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Cameroon HIV Prevalence Rate Dropping – Prof Ondobo 

By Francis Tim Mbom

CameroonPostline.com
— The Inspector of Medical and Paramedical Services in the Ministry of Public Health, Prof Gervais Ondobo Andre, has said HIV prevalence rate in Cameroon has dropped to about 4.2 percent.

The 4.2 percent means that some 820.000 or so Cameroonians out of an estimated total of 20 million are probably living with the virus. Prof. Ondobo was talking to The Post in Limbe, on Thursday, May 10, as he opened a three-day workshop grouping over 30 medical doctors, nurses, laboratory technicians from the Southwest Region and Germany, specialised in the fight against HIV and AIDS.

“I think the current prevalence rate is 4.2 percent and it is a situation that offers hope,” Ondobo noted. And with Government’s continuous efforts geared towards stemming the spread of the virus, Ondobo said the rate will further drop.

It was the fourth time that medics working in the area of care for HIV and AIDS patients from the University of Rostock in Germany were meeting with their counterparts of the Regional Hospital in Limbe. The Director of the Limbe Hospital, Dr. Thompson Kinge, said it was a “conference of continuous medical education for the management of HIV and AIDS organised by an NGO known as ESTHER.”

He said that for the past three years, the Hospital has benefit equipment from Germany as well as has had many of its staff trained in Germany in fields like molecular biology. The knowledge from the training, he added, has empowered the Limbe Hospital to diagnose with certainty some opportunistic infections like pneumocystis pneumonia, which they could not do at first.

Besides, Kinge said, German medical officials have carried out research on some tropical diseases following their partnership for the past four years with Rostock University. Prof. Ondobo, meanwhile, expressed the wish to see the Limbe-Rostock University partnership extended to other hospitals in Cameroon.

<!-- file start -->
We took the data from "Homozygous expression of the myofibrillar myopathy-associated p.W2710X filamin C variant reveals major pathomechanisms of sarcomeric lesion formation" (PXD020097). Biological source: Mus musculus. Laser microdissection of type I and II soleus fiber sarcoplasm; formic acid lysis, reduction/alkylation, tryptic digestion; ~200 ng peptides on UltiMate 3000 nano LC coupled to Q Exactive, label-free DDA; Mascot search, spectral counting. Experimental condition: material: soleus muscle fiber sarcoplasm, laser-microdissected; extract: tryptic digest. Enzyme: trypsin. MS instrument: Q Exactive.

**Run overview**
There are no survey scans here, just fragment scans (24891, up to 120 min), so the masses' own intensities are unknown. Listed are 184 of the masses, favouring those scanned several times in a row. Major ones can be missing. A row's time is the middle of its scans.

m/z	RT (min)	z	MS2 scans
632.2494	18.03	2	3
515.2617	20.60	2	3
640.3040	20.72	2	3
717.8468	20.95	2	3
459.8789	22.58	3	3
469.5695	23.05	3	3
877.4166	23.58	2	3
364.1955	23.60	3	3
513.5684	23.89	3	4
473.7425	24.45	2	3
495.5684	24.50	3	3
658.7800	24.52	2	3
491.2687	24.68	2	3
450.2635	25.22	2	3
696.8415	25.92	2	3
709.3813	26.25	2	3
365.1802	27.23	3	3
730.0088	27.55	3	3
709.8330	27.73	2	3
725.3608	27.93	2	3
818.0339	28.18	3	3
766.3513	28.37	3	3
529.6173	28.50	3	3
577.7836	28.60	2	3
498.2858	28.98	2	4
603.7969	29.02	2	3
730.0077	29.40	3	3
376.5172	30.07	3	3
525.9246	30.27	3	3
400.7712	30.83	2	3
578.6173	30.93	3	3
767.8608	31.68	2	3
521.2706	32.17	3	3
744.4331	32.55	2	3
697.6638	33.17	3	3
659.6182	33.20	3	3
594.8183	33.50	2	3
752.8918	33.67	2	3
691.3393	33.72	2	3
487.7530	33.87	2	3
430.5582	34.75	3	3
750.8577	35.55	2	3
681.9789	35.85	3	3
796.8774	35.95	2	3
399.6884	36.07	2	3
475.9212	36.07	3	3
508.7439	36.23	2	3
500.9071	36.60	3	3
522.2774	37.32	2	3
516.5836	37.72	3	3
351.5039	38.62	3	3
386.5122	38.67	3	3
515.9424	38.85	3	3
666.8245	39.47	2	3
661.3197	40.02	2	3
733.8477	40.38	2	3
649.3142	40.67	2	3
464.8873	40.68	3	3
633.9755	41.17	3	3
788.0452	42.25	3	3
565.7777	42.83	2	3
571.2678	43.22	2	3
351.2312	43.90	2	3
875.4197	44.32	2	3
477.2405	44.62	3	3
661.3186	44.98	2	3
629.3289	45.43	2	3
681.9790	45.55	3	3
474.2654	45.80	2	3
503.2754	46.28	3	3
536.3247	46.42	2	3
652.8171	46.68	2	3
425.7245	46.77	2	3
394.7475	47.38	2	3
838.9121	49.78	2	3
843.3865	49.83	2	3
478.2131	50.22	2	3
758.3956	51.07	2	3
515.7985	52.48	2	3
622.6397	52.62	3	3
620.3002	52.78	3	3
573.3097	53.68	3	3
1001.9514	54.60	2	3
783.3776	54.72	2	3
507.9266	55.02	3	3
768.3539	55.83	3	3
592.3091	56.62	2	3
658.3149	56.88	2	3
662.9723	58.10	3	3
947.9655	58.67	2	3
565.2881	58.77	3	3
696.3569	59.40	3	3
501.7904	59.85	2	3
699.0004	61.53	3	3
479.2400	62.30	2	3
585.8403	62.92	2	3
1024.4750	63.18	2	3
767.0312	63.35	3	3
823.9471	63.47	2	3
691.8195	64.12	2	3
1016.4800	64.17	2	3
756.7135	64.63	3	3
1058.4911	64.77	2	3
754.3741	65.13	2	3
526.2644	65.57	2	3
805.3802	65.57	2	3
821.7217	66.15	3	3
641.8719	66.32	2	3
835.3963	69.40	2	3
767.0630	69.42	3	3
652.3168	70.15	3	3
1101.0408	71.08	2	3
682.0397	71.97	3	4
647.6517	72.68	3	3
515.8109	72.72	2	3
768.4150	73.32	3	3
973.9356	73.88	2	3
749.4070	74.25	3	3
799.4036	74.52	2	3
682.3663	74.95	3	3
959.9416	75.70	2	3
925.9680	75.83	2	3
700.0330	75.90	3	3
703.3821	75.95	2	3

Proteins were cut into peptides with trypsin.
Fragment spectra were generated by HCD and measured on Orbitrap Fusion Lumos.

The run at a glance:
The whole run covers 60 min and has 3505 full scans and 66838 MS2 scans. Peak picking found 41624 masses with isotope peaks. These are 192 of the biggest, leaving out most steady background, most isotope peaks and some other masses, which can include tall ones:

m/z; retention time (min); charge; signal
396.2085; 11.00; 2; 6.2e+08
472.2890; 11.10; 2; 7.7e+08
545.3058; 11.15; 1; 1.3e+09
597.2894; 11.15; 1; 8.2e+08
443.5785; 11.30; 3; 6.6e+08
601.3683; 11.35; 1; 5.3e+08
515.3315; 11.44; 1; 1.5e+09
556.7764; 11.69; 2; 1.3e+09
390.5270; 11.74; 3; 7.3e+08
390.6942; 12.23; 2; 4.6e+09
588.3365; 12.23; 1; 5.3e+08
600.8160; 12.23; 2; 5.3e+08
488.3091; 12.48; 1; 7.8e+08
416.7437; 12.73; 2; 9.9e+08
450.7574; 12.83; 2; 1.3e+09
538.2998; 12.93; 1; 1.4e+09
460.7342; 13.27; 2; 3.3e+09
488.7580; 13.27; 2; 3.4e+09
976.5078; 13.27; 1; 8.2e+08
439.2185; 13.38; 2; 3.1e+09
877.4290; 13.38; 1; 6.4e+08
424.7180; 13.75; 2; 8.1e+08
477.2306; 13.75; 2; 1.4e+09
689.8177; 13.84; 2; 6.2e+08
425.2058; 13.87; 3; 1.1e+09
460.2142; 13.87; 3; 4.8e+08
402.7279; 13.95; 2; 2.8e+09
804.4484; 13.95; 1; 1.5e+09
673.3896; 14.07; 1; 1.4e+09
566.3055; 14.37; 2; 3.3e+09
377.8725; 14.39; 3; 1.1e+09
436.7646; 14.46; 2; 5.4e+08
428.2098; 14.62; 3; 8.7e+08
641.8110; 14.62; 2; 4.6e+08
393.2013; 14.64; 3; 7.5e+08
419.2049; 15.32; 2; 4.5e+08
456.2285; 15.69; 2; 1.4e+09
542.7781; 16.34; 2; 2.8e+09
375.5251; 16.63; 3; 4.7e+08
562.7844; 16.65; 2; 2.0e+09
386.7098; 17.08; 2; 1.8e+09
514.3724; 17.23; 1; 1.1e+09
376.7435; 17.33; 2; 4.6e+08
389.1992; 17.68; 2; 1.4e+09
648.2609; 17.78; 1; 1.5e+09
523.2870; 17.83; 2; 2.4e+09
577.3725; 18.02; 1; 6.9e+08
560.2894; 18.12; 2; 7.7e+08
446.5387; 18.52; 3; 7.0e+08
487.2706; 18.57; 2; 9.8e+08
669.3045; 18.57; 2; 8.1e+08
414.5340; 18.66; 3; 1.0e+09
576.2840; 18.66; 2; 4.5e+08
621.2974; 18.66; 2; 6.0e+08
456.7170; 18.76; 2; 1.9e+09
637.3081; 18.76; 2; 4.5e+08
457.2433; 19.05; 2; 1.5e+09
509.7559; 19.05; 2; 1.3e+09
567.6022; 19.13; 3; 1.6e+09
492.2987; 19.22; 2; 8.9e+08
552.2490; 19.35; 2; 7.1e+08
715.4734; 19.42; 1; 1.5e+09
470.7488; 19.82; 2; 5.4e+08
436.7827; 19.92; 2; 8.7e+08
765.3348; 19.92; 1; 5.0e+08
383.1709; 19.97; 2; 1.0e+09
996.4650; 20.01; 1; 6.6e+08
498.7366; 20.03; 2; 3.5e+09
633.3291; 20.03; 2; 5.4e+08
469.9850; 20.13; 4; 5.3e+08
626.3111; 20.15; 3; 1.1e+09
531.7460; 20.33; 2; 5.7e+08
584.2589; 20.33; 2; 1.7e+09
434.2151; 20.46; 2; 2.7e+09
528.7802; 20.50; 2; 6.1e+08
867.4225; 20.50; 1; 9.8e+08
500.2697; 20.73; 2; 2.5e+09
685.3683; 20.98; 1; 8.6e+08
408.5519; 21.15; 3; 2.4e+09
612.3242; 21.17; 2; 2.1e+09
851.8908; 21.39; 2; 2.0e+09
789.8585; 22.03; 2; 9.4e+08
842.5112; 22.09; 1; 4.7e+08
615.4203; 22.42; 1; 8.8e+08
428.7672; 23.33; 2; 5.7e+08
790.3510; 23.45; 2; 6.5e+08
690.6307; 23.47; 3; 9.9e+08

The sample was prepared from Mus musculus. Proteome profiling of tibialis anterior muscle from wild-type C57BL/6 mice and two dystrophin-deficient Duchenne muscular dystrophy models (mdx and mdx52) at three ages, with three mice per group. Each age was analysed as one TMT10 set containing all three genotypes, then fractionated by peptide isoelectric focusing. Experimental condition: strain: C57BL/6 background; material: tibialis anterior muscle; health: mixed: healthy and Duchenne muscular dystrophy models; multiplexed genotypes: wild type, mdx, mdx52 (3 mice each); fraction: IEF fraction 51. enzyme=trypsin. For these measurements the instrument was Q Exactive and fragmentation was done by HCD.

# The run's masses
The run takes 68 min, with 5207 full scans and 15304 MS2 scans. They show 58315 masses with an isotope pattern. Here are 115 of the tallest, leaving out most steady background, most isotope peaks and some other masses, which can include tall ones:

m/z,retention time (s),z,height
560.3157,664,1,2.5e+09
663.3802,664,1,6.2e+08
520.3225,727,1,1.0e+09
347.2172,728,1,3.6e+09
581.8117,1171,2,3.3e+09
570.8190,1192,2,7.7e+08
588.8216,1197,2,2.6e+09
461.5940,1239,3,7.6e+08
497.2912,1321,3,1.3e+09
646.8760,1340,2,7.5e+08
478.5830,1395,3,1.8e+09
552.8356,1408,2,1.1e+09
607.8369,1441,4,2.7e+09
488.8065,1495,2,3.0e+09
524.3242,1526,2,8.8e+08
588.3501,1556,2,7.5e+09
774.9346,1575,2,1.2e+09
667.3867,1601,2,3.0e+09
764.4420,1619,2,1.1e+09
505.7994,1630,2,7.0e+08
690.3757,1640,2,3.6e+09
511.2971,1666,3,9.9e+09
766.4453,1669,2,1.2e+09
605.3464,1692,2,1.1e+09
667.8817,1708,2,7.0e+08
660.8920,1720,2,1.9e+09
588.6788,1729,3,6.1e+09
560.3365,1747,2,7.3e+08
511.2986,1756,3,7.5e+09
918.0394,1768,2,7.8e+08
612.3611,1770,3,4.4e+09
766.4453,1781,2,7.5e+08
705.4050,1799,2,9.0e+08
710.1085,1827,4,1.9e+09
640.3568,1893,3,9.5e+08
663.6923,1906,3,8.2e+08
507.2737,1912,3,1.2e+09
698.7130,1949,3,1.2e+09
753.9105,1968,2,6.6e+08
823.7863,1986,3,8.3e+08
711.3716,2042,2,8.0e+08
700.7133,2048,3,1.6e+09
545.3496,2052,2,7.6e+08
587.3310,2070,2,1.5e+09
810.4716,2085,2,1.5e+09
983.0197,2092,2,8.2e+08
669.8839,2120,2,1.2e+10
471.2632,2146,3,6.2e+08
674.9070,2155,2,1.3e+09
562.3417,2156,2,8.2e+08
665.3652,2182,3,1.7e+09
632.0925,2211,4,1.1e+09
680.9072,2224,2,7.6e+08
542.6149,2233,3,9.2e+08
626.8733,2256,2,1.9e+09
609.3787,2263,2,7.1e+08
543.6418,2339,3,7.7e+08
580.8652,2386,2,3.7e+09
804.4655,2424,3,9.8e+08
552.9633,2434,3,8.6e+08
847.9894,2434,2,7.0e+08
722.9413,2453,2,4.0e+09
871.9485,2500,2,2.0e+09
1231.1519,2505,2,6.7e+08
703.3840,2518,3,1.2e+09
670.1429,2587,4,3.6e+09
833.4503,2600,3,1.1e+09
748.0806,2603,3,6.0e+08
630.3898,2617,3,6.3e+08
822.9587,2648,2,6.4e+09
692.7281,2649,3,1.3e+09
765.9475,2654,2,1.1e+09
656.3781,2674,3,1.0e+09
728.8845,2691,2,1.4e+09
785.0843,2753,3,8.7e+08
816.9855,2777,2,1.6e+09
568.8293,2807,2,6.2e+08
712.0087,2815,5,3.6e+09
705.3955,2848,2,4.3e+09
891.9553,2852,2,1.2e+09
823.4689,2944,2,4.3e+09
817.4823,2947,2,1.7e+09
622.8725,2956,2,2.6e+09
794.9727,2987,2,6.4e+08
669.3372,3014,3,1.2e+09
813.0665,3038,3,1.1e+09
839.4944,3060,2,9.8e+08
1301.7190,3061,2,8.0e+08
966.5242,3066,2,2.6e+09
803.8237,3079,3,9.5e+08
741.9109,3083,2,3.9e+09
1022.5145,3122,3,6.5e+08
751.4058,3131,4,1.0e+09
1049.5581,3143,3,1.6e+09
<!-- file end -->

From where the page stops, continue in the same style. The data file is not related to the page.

On his part, the Dean of the Faculty of Medicine in the University of Rostock, Prof. Emil Reisinger said since October 2008, when the agreement was reached, some ten staff members from the Limbe Hospital have been trained in Germany while ten of their students have also benefited from training and experience in Cameroon.

While efforts are being multiplied daily to arrest the HIV and AIDS situation, the Government Delegate to the Limbe City Council, Andrew Motanga Monjimba, warned that poverty, which he said was AIDS related, should not be forgotten.

“Sub-Saharan Africa holds two-thirds of all the HIV cases the world over…and sub-Saharan Africa is home to the major agents of poverty in Africa. Poverty is working in close collaboration with HIV and in tandem with ignorance, culture, taboo practices, natural and man made disasters,” Motanga said.

Nevertheless, Motanga said that by further strengthening multilateral cooperation, mobilising local resources among other things can help Government and stakeholders successfully wage a strong fight against the disease.

First published in The Post print edition no. 01344
 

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